Anyone climbing outdoors or indoors, for work or for fun, needs a helmet. A helmet or a hard hat should be considered a fundamental part of PPE. Why? Direct head trauma from a height of about 10 feet is sufficient to cause permanent brain damage or even death. Accidents while working at heights happen all the time: climbers can fall or bump into equipment at heights, drop equipment, rocks fall, massive plumes of snow or ice can appear out of nowhere. Check out the reported accidents database, you will be surprised, as these reports prove that care and attention are necessary even on the seemingly easy ground. What should you be looking for in a helmet? Focus on these characteristics: foam types (EPP or EPS), ventilation, weight, comfort, sizing, adjustability, and headlamp compatibility.
- Protective Foam: Expanded Polystyrene is an incredibly hard and reliable material that will protect even from serious impacts, but it will be crushed while absorbing the blow and will need to be replaced as soon as you notice cracks. Expanded Polypropylene is engineered to absorb strong impacts without shattering.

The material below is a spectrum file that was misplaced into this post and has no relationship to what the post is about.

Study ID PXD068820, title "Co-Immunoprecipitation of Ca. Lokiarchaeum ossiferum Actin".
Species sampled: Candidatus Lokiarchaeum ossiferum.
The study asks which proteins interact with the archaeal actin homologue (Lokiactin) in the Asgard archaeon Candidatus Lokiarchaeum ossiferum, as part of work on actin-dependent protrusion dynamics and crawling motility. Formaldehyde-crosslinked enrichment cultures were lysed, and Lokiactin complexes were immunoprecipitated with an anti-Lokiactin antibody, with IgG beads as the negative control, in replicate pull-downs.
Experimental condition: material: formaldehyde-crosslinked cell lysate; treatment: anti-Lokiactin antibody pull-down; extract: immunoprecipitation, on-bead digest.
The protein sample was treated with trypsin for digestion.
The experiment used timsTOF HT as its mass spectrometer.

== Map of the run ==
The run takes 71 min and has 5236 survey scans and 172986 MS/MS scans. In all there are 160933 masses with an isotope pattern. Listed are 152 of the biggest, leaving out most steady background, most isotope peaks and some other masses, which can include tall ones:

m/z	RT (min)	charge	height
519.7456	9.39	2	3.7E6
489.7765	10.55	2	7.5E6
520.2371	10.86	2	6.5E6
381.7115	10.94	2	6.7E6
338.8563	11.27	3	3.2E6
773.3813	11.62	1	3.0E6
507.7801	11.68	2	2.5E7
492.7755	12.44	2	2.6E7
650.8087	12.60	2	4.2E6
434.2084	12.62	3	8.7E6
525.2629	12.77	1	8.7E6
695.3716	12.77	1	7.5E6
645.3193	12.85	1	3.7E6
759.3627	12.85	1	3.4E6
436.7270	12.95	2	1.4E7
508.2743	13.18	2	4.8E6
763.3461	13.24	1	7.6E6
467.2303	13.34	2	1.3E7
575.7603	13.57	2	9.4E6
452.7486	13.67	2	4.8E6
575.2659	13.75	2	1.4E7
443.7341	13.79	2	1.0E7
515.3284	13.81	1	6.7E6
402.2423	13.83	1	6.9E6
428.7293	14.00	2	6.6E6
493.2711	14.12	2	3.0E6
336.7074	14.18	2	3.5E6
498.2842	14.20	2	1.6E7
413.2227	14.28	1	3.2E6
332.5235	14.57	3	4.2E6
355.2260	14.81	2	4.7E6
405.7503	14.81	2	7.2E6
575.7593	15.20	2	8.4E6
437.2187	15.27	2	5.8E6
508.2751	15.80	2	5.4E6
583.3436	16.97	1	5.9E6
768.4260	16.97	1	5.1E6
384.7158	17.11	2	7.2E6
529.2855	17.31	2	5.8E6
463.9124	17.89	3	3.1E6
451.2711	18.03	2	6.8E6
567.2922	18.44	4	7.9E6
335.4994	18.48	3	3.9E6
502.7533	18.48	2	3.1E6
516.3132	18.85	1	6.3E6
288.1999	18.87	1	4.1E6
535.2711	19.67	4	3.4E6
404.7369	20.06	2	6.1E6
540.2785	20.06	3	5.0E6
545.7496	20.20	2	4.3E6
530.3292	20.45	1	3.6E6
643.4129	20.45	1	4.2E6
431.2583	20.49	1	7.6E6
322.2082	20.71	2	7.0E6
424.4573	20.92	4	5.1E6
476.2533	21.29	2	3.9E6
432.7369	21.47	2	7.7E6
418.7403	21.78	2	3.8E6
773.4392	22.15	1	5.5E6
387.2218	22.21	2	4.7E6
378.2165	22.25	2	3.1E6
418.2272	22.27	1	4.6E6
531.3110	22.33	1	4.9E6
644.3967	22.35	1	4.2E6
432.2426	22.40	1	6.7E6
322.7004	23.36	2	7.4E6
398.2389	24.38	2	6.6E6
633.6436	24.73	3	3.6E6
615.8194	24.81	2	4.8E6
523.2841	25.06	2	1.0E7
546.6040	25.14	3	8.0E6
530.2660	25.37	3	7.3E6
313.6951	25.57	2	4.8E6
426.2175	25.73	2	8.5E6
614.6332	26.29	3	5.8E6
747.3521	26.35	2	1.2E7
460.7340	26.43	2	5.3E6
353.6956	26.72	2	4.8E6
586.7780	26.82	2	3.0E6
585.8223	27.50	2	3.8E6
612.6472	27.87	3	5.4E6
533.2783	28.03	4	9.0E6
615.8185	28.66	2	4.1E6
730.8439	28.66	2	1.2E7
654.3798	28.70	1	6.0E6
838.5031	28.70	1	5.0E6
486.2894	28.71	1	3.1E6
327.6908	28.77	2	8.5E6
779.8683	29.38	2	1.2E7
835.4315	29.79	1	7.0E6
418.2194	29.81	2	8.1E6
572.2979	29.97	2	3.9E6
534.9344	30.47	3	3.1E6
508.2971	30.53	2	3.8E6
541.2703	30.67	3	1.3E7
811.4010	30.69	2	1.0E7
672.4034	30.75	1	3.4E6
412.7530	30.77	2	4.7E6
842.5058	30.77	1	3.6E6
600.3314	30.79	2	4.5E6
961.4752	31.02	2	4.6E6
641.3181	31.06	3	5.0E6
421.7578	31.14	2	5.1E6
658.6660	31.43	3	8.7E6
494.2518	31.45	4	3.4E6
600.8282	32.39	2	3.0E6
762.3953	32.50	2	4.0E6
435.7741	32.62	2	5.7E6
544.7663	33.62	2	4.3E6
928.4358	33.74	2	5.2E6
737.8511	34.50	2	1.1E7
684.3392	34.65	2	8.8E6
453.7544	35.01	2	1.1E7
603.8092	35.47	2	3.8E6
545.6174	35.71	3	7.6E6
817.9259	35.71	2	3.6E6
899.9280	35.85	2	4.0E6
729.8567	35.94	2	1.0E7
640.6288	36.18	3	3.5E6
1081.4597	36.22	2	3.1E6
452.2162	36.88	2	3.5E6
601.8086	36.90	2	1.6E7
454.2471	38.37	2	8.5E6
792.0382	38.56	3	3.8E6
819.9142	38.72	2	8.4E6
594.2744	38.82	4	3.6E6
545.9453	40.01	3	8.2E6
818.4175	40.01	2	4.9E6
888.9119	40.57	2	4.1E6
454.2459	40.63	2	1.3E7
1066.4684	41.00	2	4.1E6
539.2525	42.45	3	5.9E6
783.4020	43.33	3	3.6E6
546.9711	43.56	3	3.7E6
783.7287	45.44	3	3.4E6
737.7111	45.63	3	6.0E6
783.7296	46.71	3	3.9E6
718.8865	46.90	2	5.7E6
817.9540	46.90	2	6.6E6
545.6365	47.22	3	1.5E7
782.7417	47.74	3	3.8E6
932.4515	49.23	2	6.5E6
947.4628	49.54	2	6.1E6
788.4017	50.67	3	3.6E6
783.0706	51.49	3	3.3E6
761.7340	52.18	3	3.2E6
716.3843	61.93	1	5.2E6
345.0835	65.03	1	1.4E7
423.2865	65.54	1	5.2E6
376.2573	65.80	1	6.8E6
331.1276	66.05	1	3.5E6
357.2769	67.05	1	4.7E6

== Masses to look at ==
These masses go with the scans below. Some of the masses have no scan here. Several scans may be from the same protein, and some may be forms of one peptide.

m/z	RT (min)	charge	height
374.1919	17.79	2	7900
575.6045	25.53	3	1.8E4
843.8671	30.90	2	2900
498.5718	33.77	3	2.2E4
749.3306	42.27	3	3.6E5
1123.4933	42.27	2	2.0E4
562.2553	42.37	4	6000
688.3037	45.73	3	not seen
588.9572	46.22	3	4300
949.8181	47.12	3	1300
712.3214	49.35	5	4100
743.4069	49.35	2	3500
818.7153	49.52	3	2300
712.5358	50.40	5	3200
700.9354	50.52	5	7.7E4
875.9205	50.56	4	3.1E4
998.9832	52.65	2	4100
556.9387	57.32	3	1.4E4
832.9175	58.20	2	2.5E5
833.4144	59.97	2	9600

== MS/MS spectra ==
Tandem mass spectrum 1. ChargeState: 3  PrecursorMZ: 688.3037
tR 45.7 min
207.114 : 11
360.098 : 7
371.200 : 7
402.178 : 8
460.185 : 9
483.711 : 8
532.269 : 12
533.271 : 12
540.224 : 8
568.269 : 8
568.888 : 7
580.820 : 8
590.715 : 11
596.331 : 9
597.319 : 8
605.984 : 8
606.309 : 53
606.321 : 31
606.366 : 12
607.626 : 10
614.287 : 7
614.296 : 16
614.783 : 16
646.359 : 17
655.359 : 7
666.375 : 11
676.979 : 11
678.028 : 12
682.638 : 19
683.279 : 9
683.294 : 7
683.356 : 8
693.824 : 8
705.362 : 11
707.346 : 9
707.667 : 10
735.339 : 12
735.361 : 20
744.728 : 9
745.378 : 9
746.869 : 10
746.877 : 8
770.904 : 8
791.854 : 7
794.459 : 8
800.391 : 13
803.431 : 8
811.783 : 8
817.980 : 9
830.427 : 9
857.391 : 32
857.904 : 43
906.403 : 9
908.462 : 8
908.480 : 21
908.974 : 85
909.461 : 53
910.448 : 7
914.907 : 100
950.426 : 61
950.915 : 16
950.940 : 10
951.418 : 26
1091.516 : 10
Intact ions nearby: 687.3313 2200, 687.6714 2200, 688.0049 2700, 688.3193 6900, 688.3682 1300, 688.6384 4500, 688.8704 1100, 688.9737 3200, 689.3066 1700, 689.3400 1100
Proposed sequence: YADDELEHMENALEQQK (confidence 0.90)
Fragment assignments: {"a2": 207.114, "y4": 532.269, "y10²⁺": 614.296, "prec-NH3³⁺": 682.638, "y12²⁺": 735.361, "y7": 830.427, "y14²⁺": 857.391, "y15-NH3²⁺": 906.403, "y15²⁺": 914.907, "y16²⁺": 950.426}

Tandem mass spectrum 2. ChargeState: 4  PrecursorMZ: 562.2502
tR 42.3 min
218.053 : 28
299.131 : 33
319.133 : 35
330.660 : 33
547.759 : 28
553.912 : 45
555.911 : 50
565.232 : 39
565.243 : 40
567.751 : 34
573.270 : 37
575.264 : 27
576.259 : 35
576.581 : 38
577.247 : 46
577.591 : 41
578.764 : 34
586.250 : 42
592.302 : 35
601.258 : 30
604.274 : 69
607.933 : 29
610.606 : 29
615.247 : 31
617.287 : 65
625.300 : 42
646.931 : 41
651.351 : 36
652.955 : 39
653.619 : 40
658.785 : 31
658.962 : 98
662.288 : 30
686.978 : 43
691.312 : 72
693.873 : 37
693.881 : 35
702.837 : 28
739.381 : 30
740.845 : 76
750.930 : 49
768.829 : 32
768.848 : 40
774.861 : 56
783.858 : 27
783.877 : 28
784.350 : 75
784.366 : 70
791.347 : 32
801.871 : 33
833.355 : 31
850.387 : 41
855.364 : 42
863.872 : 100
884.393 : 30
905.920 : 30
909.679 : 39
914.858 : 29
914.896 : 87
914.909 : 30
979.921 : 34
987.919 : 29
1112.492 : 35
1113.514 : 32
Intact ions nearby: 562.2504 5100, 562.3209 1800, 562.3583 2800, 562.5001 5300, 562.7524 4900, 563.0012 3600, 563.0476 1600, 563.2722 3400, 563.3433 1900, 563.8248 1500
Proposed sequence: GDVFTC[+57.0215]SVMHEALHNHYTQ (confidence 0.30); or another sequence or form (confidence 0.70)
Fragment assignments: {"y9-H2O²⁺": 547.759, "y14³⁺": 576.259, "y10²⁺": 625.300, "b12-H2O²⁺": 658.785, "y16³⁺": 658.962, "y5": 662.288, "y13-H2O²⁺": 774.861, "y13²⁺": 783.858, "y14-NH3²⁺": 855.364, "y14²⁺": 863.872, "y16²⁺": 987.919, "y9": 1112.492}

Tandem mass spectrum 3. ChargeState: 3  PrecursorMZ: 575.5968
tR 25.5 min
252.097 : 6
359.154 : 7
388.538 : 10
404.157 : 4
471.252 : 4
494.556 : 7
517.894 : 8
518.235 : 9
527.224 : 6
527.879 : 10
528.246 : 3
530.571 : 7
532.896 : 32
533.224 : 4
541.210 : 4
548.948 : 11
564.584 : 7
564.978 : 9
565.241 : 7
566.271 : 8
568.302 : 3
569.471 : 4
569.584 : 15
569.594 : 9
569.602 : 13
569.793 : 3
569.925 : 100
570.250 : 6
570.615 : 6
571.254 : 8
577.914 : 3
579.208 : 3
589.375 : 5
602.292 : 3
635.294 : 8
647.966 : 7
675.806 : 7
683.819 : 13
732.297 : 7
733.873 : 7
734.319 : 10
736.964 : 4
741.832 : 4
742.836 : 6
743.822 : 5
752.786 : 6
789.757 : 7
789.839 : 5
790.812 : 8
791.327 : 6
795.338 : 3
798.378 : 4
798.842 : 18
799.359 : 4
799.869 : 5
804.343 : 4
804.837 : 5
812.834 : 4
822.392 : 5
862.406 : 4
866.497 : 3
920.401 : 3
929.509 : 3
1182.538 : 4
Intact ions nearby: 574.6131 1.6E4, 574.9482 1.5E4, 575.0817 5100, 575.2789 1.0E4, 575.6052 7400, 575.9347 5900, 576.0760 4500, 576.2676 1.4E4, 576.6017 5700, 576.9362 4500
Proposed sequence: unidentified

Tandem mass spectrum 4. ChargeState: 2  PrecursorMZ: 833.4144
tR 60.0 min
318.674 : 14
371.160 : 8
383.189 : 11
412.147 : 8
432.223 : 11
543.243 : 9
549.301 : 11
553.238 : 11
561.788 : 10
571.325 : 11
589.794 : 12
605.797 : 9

- Ventilation: Although poor ventilation is a common complaint among many helmet users, there should be a perfect balance between ventilation requirements and safety because to improve ventilation more empty spaces were added, which increases a chance of a smaller rock or an insect to get inside a helmet through ventilation holes.
- Weight: The lighter helmets are less likely they are to shift around your head when you look up or down. However, there is a correlation between weight and durability: the heavier the helmet is, the more durable it is.
- Comfort: If it is not comfortable, you won’t wear it. Period.
- Sizing: A perfect fit is achieved by the correct sizing: a helmet should be comfortably snug.
- Adjustability: A helmet without adjustability does not make sense. Good helmets offer adjustable straps around the head and around the chin so you can adapt it to your perfect fit.